But Niagara also had the potential to produce tremendous amounts of hydro-electrical power.  In 1881, a small generator was built on the Niagara River, which ran local mills and lit up some local street lights.  By 1896, enough electricity was being generated in Niagara that it began transmitting electricity to Buffalo, 26 miles away. More generating plants continued to be built through the first half of the twentieth century.

In 1956, Niagara’s largest hydroelectric plant was partially destroyed by a landslide, threatening tens of thousands of manufacturing jobs.  In 1957, reacting to this crisis, Congress passed the Niagara Redevelopment Act, which gave the New York Power Authority a federal license to develop all of the Niagara River’s hydroelectric power that the United States was entitled to under a 1950 treaty with Canada.

The chairman of the New York Power Authority was Robert Moses. At the height of his power, Moses held twelve city and state positions, and his real focus was building highways and parks, rather than power plants. In addition to developing its hydroelectric power, he redesigned the Niagara River’s New York shoreline, by building two small parks to give people access to small stretches of river, and building a fenced-in parkway that cut off people’s access to the rest of the river.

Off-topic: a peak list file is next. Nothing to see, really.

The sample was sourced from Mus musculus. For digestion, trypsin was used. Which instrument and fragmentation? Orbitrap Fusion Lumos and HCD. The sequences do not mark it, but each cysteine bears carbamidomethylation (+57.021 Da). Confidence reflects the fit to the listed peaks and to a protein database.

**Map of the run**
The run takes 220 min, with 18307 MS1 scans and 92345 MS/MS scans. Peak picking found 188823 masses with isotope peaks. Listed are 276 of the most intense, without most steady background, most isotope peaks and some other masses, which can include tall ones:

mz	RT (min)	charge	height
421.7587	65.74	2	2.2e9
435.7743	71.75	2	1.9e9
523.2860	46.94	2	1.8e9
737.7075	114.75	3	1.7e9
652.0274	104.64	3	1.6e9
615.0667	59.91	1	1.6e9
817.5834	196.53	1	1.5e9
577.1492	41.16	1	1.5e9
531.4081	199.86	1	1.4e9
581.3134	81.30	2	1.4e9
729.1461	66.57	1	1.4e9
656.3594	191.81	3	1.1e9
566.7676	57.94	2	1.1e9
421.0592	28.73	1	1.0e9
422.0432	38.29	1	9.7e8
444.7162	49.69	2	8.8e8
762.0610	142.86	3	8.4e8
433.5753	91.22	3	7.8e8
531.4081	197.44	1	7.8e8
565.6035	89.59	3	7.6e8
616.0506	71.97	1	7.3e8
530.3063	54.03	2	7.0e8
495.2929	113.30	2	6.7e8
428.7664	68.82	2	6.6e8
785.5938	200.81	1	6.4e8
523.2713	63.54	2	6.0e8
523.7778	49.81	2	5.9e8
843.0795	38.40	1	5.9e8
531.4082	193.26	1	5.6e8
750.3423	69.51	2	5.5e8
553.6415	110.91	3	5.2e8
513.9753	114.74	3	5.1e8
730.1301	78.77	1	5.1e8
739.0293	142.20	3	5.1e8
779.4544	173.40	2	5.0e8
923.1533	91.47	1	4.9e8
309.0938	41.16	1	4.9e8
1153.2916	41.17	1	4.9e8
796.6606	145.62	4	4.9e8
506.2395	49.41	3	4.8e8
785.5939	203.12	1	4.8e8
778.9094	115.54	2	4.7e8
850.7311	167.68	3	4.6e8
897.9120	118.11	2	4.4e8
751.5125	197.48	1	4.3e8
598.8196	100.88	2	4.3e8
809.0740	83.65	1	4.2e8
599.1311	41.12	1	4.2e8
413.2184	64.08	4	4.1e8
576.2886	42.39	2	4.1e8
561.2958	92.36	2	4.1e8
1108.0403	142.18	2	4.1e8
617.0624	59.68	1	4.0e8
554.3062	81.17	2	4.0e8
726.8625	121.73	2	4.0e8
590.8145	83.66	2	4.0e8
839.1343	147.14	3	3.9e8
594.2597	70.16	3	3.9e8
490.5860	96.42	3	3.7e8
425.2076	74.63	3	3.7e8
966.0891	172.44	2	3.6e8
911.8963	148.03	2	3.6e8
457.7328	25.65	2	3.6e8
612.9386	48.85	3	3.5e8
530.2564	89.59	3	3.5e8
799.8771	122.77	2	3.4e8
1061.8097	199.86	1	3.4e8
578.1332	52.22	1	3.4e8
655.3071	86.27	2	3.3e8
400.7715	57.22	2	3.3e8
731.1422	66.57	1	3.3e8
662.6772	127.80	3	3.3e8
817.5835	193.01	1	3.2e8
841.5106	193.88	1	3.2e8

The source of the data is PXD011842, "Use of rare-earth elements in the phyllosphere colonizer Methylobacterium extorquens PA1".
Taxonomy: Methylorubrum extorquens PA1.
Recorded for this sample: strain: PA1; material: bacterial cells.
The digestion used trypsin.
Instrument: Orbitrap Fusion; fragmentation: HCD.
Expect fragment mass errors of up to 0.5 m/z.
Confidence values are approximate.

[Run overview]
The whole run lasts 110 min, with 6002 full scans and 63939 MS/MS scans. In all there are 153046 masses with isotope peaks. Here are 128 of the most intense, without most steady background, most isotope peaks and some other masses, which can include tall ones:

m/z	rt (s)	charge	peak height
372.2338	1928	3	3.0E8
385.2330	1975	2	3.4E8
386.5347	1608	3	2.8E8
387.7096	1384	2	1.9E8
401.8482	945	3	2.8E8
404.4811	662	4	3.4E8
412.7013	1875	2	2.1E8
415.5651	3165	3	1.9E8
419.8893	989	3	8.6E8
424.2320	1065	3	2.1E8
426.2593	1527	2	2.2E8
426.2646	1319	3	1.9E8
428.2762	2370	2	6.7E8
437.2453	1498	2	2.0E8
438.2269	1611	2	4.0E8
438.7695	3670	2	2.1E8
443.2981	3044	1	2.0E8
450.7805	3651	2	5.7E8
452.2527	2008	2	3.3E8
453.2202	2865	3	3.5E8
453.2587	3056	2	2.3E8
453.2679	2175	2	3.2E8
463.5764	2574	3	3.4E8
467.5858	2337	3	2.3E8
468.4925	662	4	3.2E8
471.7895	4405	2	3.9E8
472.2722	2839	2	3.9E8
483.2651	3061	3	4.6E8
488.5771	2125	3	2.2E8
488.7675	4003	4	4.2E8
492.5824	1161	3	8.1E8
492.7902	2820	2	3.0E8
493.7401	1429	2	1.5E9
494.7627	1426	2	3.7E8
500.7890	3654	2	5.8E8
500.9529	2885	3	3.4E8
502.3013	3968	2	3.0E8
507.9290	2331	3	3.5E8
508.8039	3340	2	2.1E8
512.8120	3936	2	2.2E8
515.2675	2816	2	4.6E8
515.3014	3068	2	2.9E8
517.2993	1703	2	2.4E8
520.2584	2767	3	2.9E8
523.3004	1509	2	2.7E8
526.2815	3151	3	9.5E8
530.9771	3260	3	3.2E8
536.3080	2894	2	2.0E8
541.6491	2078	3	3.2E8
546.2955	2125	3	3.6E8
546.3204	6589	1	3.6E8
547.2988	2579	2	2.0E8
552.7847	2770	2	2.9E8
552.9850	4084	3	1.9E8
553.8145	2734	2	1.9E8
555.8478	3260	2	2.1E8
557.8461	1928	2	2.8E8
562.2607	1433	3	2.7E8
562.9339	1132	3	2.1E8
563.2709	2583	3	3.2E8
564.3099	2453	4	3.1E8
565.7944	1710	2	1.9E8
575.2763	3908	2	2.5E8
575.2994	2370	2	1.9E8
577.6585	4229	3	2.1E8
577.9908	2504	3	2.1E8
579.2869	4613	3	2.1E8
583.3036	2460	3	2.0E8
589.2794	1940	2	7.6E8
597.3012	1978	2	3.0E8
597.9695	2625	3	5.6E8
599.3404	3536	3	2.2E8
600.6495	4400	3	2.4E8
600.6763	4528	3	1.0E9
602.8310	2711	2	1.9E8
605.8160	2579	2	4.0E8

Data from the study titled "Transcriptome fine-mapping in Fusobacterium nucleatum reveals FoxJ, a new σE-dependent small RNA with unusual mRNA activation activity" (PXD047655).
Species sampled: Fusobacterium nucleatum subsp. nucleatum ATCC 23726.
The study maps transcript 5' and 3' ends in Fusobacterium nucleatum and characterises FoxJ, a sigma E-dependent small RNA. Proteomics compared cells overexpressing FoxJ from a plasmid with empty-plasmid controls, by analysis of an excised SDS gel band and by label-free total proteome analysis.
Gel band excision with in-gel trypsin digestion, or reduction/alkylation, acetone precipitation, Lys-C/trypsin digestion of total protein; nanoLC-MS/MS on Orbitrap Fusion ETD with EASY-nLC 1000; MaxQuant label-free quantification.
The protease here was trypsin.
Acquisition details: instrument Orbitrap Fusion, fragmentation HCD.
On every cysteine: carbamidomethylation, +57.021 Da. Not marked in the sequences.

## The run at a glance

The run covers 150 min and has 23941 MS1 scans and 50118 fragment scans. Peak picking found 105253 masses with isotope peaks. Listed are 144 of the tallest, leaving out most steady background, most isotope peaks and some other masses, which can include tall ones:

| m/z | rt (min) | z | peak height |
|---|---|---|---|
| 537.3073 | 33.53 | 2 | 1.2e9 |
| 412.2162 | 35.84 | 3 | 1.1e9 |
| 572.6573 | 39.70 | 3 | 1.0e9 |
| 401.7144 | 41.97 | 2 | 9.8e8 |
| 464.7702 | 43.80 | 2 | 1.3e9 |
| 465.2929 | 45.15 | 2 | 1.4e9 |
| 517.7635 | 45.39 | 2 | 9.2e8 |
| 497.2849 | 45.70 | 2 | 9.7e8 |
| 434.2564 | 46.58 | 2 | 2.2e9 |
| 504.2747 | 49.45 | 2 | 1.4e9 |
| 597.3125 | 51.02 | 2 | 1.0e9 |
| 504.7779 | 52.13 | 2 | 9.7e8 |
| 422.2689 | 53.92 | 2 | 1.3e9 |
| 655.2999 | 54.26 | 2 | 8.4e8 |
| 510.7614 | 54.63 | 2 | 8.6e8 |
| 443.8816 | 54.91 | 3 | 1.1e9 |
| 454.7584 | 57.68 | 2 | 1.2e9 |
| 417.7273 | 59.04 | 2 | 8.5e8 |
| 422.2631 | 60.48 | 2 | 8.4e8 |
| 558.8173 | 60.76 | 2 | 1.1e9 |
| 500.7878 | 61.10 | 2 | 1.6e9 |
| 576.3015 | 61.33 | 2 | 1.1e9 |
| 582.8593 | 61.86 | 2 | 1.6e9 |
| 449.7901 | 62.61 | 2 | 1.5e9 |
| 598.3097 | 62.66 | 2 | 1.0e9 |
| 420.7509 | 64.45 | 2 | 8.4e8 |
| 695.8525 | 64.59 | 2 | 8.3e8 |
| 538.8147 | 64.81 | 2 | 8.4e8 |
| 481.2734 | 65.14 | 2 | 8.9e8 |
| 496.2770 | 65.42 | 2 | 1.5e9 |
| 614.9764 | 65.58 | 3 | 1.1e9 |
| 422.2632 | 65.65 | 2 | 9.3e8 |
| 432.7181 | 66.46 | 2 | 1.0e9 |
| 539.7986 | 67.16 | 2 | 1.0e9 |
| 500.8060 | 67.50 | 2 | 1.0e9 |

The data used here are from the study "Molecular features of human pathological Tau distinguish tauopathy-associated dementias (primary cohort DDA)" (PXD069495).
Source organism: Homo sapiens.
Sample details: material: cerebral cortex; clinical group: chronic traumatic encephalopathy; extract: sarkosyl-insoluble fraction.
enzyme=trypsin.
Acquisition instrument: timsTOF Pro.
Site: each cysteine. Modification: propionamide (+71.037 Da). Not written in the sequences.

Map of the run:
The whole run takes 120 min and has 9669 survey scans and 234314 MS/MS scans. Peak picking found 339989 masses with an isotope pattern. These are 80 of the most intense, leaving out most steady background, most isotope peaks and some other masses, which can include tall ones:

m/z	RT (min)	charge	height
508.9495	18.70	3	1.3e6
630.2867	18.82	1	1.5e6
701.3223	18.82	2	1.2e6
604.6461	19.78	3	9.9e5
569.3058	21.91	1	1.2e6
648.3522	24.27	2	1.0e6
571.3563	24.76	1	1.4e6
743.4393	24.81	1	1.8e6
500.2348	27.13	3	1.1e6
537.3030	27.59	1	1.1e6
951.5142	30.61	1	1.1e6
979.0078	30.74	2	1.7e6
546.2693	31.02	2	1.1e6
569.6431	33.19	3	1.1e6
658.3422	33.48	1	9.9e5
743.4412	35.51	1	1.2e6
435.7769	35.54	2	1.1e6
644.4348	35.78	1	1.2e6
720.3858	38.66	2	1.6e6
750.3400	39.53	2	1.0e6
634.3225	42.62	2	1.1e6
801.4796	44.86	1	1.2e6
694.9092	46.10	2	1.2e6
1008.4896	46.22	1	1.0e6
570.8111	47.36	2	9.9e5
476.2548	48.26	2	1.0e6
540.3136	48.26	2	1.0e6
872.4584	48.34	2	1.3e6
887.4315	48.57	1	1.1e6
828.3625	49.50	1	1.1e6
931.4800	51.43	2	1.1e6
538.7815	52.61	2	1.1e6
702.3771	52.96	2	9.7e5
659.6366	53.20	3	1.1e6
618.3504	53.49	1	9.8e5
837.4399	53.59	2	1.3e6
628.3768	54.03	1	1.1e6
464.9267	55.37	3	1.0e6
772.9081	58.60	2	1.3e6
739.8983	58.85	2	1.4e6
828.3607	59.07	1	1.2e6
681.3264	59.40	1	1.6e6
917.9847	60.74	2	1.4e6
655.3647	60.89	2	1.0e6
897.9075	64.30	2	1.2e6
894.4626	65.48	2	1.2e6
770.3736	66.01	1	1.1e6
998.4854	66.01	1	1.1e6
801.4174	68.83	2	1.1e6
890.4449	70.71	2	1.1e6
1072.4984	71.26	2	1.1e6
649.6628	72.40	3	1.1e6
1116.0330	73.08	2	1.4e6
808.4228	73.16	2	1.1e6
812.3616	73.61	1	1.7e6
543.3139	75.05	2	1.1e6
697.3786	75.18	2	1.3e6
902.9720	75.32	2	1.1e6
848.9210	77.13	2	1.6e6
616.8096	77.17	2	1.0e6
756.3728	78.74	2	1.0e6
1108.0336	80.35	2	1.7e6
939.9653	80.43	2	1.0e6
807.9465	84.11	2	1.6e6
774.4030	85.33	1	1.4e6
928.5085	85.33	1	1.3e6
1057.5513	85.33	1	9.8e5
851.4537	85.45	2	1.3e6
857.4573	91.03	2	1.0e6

Robert Moses Parkway

The Robert Moses Parkway cut off pedestrian access to the Niagara Gorge

In 1961, on exactly the day that Robert Moses predicted, the Niagara project began producing power. 

Building this power power project provided construction jobs and prosperity to Niagara Falls.  The population rose to over 100,000 people and business boomed.  But after construction was completed, the city entered a long period of decline.  It lost almost half its people between the 1960 census and the 2000 census, when population was down to to 55,593.  An urban renewal project of the 1960s and early 1970s made things worse by demolishing dozens of blocks and not building anything to replace most of them - leaving them as parking lots where no cars come to park.  Then, in the late 1970s, an entire neighborhood was evacuated to escape the toxic pollution of the Love Canal.